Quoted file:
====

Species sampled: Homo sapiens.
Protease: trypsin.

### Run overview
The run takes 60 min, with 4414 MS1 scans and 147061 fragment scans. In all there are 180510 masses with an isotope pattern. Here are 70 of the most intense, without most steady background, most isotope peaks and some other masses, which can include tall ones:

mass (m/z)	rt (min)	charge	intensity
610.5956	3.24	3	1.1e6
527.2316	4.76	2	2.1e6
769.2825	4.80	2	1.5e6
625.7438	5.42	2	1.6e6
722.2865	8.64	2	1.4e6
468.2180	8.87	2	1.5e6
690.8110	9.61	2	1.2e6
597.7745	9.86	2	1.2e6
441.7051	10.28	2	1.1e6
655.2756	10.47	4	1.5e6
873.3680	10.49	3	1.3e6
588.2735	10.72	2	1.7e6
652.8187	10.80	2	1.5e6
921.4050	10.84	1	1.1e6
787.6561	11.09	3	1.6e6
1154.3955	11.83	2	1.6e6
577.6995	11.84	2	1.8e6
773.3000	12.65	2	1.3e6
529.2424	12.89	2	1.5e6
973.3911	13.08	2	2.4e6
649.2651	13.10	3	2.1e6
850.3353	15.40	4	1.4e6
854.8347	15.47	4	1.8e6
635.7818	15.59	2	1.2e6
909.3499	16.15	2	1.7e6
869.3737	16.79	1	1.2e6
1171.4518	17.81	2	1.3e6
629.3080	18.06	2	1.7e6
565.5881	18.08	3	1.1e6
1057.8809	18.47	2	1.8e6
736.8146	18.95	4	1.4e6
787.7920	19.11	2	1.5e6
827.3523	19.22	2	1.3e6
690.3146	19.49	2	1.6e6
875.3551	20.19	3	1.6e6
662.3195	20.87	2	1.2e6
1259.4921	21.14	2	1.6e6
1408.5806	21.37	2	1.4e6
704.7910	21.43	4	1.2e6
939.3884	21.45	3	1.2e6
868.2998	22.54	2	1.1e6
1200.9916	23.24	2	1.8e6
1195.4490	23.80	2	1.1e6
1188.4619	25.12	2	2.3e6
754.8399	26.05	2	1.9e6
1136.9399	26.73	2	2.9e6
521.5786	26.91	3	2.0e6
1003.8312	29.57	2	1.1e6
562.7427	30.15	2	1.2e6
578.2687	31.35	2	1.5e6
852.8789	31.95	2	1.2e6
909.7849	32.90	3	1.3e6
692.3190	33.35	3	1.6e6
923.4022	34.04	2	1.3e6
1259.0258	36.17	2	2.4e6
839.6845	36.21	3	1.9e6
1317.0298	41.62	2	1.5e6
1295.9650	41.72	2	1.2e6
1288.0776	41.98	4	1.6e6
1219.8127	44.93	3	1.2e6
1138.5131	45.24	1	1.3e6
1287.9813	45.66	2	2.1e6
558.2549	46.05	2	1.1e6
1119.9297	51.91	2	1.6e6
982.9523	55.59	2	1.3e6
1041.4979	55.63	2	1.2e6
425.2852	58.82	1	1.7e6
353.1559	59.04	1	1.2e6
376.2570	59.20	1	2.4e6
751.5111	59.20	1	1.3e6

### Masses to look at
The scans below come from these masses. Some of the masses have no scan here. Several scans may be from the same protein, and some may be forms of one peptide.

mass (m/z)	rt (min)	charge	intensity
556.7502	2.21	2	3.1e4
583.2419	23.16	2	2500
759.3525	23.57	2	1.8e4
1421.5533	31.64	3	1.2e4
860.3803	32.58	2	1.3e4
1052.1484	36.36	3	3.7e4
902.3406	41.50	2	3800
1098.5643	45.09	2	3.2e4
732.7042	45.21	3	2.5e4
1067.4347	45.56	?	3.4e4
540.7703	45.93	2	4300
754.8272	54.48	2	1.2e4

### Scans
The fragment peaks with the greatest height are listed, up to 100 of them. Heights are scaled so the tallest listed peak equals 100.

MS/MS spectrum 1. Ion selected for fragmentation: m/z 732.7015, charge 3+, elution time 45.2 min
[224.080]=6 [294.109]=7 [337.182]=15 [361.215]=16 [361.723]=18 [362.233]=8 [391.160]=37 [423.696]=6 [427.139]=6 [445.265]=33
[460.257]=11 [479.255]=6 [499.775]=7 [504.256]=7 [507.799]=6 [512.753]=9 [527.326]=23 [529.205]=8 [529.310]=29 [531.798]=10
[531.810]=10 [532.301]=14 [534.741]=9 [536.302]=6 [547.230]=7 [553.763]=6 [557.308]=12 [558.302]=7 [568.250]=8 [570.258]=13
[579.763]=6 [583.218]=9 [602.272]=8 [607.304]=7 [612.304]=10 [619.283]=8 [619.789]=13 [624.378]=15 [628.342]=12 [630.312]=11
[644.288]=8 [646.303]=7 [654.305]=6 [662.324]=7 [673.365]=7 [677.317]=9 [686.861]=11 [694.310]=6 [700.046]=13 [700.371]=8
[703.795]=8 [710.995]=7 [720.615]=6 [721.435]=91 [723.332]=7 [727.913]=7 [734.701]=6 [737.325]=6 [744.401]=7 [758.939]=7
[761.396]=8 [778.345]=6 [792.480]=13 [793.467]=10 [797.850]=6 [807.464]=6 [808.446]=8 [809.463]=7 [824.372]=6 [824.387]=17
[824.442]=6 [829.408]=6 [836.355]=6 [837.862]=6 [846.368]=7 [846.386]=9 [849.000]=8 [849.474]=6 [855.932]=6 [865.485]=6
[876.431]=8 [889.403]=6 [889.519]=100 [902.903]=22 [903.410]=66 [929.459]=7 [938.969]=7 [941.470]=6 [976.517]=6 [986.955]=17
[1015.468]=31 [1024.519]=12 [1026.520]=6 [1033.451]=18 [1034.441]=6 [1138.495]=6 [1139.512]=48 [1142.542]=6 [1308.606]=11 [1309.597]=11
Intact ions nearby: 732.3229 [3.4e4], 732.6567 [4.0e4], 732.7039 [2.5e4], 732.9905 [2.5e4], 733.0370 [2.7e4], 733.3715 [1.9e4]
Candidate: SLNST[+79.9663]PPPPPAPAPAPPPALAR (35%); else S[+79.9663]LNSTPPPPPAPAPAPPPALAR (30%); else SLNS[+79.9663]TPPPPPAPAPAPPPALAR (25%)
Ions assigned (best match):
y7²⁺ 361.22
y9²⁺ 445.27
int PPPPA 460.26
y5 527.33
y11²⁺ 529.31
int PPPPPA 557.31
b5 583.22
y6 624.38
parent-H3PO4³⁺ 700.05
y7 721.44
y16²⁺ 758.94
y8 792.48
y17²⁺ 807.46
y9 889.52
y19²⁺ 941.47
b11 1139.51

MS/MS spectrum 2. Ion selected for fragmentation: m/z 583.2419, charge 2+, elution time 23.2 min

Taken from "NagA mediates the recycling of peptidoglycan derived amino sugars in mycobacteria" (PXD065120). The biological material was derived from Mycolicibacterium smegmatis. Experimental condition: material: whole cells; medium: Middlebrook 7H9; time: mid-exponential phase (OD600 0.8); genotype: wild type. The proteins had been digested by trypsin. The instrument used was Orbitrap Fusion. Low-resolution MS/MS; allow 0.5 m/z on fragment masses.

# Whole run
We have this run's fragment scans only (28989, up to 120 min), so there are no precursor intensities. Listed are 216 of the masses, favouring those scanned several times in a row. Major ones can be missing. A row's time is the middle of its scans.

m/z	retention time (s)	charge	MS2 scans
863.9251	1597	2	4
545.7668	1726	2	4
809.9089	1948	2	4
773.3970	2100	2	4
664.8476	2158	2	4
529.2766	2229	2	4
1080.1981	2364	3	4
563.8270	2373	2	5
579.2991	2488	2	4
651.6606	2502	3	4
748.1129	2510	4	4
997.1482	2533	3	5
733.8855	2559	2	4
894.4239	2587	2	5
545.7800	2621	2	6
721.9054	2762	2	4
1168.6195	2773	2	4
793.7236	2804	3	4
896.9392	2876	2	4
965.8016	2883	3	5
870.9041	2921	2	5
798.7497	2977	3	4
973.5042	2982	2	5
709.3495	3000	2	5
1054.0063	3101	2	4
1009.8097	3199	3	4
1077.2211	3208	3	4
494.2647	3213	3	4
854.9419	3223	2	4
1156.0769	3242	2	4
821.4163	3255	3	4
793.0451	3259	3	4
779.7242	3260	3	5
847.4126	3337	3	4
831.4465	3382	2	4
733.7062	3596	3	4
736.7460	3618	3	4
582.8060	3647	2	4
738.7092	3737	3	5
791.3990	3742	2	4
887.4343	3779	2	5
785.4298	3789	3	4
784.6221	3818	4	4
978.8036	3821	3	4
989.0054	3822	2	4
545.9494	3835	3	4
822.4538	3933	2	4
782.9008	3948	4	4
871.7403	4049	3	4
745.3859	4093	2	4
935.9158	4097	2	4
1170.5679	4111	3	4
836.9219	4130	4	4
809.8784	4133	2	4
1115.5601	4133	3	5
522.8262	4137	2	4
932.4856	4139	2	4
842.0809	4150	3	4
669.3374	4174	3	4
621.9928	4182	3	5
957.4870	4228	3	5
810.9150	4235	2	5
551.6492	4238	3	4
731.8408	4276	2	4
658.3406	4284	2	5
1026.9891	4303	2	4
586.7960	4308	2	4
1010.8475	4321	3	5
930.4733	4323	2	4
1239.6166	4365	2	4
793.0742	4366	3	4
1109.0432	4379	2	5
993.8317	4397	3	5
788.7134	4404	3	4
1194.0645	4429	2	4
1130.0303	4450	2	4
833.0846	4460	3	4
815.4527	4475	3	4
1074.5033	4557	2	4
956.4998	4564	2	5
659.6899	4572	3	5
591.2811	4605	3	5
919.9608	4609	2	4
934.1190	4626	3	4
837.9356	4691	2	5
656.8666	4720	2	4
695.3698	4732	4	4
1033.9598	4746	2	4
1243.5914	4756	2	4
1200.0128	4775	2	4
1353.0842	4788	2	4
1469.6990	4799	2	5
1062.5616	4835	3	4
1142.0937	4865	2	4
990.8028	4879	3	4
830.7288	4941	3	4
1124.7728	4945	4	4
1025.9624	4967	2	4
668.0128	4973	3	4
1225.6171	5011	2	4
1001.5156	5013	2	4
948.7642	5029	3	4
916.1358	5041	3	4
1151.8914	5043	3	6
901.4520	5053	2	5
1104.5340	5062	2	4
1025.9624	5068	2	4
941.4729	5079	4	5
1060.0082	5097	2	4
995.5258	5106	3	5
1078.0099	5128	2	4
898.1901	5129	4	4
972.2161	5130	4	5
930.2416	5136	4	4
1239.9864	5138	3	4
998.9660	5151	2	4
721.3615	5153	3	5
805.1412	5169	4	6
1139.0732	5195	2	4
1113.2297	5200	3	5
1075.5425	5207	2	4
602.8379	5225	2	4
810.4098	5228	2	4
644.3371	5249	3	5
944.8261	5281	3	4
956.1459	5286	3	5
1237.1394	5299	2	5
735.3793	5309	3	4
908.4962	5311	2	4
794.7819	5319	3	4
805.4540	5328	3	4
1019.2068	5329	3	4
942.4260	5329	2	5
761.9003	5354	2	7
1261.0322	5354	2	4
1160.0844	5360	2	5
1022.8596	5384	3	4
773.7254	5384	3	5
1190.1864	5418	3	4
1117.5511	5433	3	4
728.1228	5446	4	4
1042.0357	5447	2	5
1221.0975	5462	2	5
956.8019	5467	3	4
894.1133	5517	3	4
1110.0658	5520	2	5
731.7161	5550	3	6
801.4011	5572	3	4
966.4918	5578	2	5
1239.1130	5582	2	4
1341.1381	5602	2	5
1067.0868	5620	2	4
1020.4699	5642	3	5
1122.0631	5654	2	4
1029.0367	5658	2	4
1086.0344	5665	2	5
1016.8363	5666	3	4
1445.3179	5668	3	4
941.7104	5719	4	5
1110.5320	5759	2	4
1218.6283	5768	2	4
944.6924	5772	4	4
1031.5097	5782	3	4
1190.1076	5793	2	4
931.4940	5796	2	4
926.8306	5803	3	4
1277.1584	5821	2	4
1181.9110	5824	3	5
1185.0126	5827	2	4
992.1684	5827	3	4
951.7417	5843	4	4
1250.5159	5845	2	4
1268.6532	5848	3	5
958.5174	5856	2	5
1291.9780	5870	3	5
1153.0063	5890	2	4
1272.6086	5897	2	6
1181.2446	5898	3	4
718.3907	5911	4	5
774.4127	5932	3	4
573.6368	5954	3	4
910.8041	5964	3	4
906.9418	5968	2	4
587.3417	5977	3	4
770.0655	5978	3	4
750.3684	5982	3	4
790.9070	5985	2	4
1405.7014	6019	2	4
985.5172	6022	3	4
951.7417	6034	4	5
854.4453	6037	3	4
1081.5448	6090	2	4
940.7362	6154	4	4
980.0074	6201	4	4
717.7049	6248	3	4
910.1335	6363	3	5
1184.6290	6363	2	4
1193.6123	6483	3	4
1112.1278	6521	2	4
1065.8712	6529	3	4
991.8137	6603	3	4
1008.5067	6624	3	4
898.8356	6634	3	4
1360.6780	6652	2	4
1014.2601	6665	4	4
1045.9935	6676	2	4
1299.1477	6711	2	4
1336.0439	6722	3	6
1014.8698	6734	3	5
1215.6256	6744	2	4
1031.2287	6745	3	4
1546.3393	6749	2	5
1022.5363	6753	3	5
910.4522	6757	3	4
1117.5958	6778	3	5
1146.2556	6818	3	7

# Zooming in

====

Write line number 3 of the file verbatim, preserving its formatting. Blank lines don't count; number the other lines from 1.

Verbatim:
### Run overview